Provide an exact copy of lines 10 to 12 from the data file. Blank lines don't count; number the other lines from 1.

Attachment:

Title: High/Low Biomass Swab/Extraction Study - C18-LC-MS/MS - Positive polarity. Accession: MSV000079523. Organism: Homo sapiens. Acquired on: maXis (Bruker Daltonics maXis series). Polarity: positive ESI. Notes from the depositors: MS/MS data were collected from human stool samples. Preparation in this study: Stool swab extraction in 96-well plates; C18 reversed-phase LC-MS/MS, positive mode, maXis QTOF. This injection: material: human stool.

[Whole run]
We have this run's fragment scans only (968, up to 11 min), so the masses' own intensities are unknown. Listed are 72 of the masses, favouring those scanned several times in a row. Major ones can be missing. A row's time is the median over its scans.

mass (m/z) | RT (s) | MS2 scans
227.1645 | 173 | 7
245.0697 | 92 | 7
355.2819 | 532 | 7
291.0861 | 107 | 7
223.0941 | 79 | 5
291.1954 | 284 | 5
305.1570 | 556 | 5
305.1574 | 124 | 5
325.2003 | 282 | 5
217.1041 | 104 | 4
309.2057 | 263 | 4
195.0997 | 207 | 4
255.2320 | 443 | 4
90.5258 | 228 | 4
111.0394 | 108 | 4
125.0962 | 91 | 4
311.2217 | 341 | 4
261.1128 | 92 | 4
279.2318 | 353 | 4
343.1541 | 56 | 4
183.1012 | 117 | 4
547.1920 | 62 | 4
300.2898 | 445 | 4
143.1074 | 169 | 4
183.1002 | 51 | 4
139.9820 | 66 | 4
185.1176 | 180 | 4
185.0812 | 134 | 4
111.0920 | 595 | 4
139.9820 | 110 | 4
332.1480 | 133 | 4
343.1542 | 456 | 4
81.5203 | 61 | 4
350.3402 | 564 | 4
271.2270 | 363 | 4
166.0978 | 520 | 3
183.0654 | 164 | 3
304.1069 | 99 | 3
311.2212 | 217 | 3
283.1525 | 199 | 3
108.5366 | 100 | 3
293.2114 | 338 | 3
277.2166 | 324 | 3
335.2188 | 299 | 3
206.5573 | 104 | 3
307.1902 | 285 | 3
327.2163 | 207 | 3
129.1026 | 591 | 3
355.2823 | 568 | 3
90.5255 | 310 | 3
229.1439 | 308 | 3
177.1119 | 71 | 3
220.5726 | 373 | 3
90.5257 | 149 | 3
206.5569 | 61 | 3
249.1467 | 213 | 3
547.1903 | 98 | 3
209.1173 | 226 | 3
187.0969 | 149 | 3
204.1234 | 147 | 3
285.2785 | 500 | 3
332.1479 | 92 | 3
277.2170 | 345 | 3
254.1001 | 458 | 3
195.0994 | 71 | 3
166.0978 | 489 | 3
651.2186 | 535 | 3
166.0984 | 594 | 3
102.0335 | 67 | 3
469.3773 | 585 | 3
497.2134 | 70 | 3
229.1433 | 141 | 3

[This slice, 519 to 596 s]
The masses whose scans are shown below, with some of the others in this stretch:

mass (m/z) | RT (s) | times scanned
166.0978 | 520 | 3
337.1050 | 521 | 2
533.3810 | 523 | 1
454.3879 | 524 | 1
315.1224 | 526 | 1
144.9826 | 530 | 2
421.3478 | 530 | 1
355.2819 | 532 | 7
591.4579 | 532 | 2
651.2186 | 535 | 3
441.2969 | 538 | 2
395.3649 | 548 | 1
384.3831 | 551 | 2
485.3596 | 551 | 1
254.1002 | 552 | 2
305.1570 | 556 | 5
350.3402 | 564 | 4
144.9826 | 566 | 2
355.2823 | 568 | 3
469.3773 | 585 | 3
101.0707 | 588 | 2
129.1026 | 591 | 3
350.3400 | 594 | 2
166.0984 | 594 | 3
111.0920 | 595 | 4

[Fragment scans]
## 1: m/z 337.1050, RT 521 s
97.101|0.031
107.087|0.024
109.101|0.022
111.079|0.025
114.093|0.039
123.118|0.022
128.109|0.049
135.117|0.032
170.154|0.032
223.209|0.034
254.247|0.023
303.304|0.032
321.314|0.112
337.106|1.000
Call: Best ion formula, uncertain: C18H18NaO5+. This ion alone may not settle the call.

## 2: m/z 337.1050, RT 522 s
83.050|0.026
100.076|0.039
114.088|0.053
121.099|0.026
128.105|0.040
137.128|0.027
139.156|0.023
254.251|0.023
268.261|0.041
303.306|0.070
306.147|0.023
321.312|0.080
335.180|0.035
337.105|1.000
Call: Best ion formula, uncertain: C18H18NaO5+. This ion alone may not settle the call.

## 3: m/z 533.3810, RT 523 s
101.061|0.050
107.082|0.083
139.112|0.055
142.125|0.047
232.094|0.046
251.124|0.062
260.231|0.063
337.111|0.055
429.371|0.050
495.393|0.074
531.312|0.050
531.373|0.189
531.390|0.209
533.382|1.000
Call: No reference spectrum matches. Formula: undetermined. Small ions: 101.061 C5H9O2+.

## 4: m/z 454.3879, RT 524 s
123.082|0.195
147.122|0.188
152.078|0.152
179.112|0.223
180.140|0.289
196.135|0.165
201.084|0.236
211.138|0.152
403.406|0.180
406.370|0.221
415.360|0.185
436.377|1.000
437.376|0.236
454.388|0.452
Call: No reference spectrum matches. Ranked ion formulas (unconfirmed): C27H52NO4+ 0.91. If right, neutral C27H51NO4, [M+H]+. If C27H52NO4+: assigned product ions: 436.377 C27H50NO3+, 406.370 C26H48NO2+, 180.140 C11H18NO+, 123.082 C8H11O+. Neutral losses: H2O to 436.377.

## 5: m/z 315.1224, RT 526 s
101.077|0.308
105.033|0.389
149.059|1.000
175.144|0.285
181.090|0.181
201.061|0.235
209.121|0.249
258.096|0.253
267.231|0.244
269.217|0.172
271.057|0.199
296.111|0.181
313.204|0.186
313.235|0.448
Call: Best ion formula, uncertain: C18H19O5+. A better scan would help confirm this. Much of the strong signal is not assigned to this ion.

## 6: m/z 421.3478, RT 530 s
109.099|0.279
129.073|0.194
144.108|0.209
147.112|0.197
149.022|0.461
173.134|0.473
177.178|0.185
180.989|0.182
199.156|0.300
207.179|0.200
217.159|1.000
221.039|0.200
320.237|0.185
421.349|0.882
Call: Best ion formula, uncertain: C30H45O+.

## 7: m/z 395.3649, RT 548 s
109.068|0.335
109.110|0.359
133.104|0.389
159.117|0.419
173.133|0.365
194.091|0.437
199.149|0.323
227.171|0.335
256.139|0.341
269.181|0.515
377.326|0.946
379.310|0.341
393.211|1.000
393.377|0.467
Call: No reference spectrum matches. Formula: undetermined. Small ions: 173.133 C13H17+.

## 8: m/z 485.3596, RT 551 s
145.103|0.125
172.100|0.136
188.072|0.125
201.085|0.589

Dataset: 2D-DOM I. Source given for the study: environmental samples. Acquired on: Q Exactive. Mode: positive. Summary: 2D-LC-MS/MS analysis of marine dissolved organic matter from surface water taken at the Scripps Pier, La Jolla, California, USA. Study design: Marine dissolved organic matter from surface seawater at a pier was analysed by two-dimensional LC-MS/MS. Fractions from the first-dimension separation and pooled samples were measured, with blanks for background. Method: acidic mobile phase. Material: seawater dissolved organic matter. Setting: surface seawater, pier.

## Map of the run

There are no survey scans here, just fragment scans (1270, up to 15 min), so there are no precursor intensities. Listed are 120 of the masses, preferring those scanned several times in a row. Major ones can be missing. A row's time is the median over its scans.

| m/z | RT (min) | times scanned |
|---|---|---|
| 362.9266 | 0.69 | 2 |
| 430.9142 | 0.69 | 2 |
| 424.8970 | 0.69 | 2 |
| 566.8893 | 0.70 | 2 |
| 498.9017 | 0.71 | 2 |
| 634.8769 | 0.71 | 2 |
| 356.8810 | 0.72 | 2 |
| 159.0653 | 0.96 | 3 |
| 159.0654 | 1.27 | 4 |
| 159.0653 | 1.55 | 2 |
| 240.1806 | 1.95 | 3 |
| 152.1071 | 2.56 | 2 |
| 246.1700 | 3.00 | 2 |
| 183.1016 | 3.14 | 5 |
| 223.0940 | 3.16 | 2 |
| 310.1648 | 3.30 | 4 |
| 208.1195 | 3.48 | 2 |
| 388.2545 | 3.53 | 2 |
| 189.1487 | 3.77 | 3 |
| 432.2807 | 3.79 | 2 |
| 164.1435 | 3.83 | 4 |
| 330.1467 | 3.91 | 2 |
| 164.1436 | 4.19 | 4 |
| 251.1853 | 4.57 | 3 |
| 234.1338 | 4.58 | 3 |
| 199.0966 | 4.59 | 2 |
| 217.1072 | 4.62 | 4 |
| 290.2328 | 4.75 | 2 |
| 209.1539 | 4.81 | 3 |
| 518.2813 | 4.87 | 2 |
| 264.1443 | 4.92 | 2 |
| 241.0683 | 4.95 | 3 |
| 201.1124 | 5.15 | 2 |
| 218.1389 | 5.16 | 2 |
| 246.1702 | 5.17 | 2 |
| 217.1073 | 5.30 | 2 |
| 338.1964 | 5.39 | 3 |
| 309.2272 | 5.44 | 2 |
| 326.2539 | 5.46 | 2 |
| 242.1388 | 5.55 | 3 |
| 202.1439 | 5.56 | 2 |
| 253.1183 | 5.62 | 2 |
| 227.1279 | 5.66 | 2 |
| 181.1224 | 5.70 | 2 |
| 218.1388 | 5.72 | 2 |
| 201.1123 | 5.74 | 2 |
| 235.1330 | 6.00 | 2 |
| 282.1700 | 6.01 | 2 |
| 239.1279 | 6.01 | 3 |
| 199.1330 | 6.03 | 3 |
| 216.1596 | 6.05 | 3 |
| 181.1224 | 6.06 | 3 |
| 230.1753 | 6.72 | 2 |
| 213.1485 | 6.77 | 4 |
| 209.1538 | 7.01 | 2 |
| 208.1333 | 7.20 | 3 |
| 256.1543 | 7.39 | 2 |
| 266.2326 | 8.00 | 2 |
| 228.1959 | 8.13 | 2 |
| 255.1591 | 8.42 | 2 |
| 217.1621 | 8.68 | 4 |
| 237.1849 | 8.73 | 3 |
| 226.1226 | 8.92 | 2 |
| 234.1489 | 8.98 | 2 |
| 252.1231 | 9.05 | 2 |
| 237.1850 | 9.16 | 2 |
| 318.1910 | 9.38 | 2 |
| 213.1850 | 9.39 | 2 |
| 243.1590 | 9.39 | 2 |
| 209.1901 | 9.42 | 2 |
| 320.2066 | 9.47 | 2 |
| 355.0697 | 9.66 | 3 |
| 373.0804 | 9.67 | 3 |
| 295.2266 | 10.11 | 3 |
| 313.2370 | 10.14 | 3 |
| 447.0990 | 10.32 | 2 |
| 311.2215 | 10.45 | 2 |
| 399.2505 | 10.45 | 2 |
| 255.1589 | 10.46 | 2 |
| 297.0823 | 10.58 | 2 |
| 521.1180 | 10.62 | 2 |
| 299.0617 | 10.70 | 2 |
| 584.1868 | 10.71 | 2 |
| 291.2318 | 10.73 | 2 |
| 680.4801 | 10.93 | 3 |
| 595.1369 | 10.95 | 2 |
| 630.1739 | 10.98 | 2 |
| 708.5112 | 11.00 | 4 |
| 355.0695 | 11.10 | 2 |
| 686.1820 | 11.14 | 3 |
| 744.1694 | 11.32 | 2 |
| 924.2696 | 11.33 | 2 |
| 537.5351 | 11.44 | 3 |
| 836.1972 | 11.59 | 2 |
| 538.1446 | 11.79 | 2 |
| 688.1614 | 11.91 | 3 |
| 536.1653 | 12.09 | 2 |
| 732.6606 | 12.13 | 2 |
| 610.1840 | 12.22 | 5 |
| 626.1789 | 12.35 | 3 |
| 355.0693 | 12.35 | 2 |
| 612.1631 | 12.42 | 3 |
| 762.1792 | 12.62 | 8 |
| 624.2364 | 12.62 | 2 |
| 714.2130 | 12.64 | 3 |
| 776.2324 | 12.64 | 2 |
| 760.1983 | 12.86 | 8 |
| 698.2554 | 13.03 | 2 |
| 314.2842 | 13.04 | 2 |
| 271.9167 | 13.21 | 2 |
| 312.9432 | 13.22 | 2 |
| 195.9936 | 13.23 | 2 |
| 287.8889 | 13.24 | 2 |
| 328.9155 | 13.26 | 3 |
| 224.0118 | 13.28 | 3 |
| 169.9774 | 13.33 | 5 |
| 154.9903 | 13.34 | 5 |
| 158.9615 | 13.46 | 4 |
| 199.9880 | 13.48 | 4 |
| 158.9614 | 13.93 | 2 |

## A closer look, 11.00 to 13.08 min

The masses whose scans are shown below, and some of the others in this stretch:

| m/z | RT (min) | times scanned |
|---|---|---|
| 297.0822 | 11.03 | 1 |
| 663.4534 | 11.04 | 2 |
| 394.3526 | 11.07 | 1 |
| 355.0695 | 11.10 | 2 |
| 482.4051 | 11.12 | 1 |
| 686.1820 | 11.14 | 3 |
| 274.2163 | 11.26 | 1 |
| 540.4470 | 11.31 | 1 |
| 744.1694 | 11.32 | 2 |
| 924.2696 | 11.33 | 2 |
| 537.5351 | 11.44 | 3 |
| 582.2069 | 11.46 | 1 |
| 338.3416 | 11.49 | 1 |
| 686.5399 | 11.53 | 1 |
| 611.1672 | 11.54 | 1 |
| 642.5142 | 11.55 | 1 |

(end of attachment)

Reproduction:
291.1954 | 284 | 5
305.1570 | 556 | 5
305.1574 | 124 | 5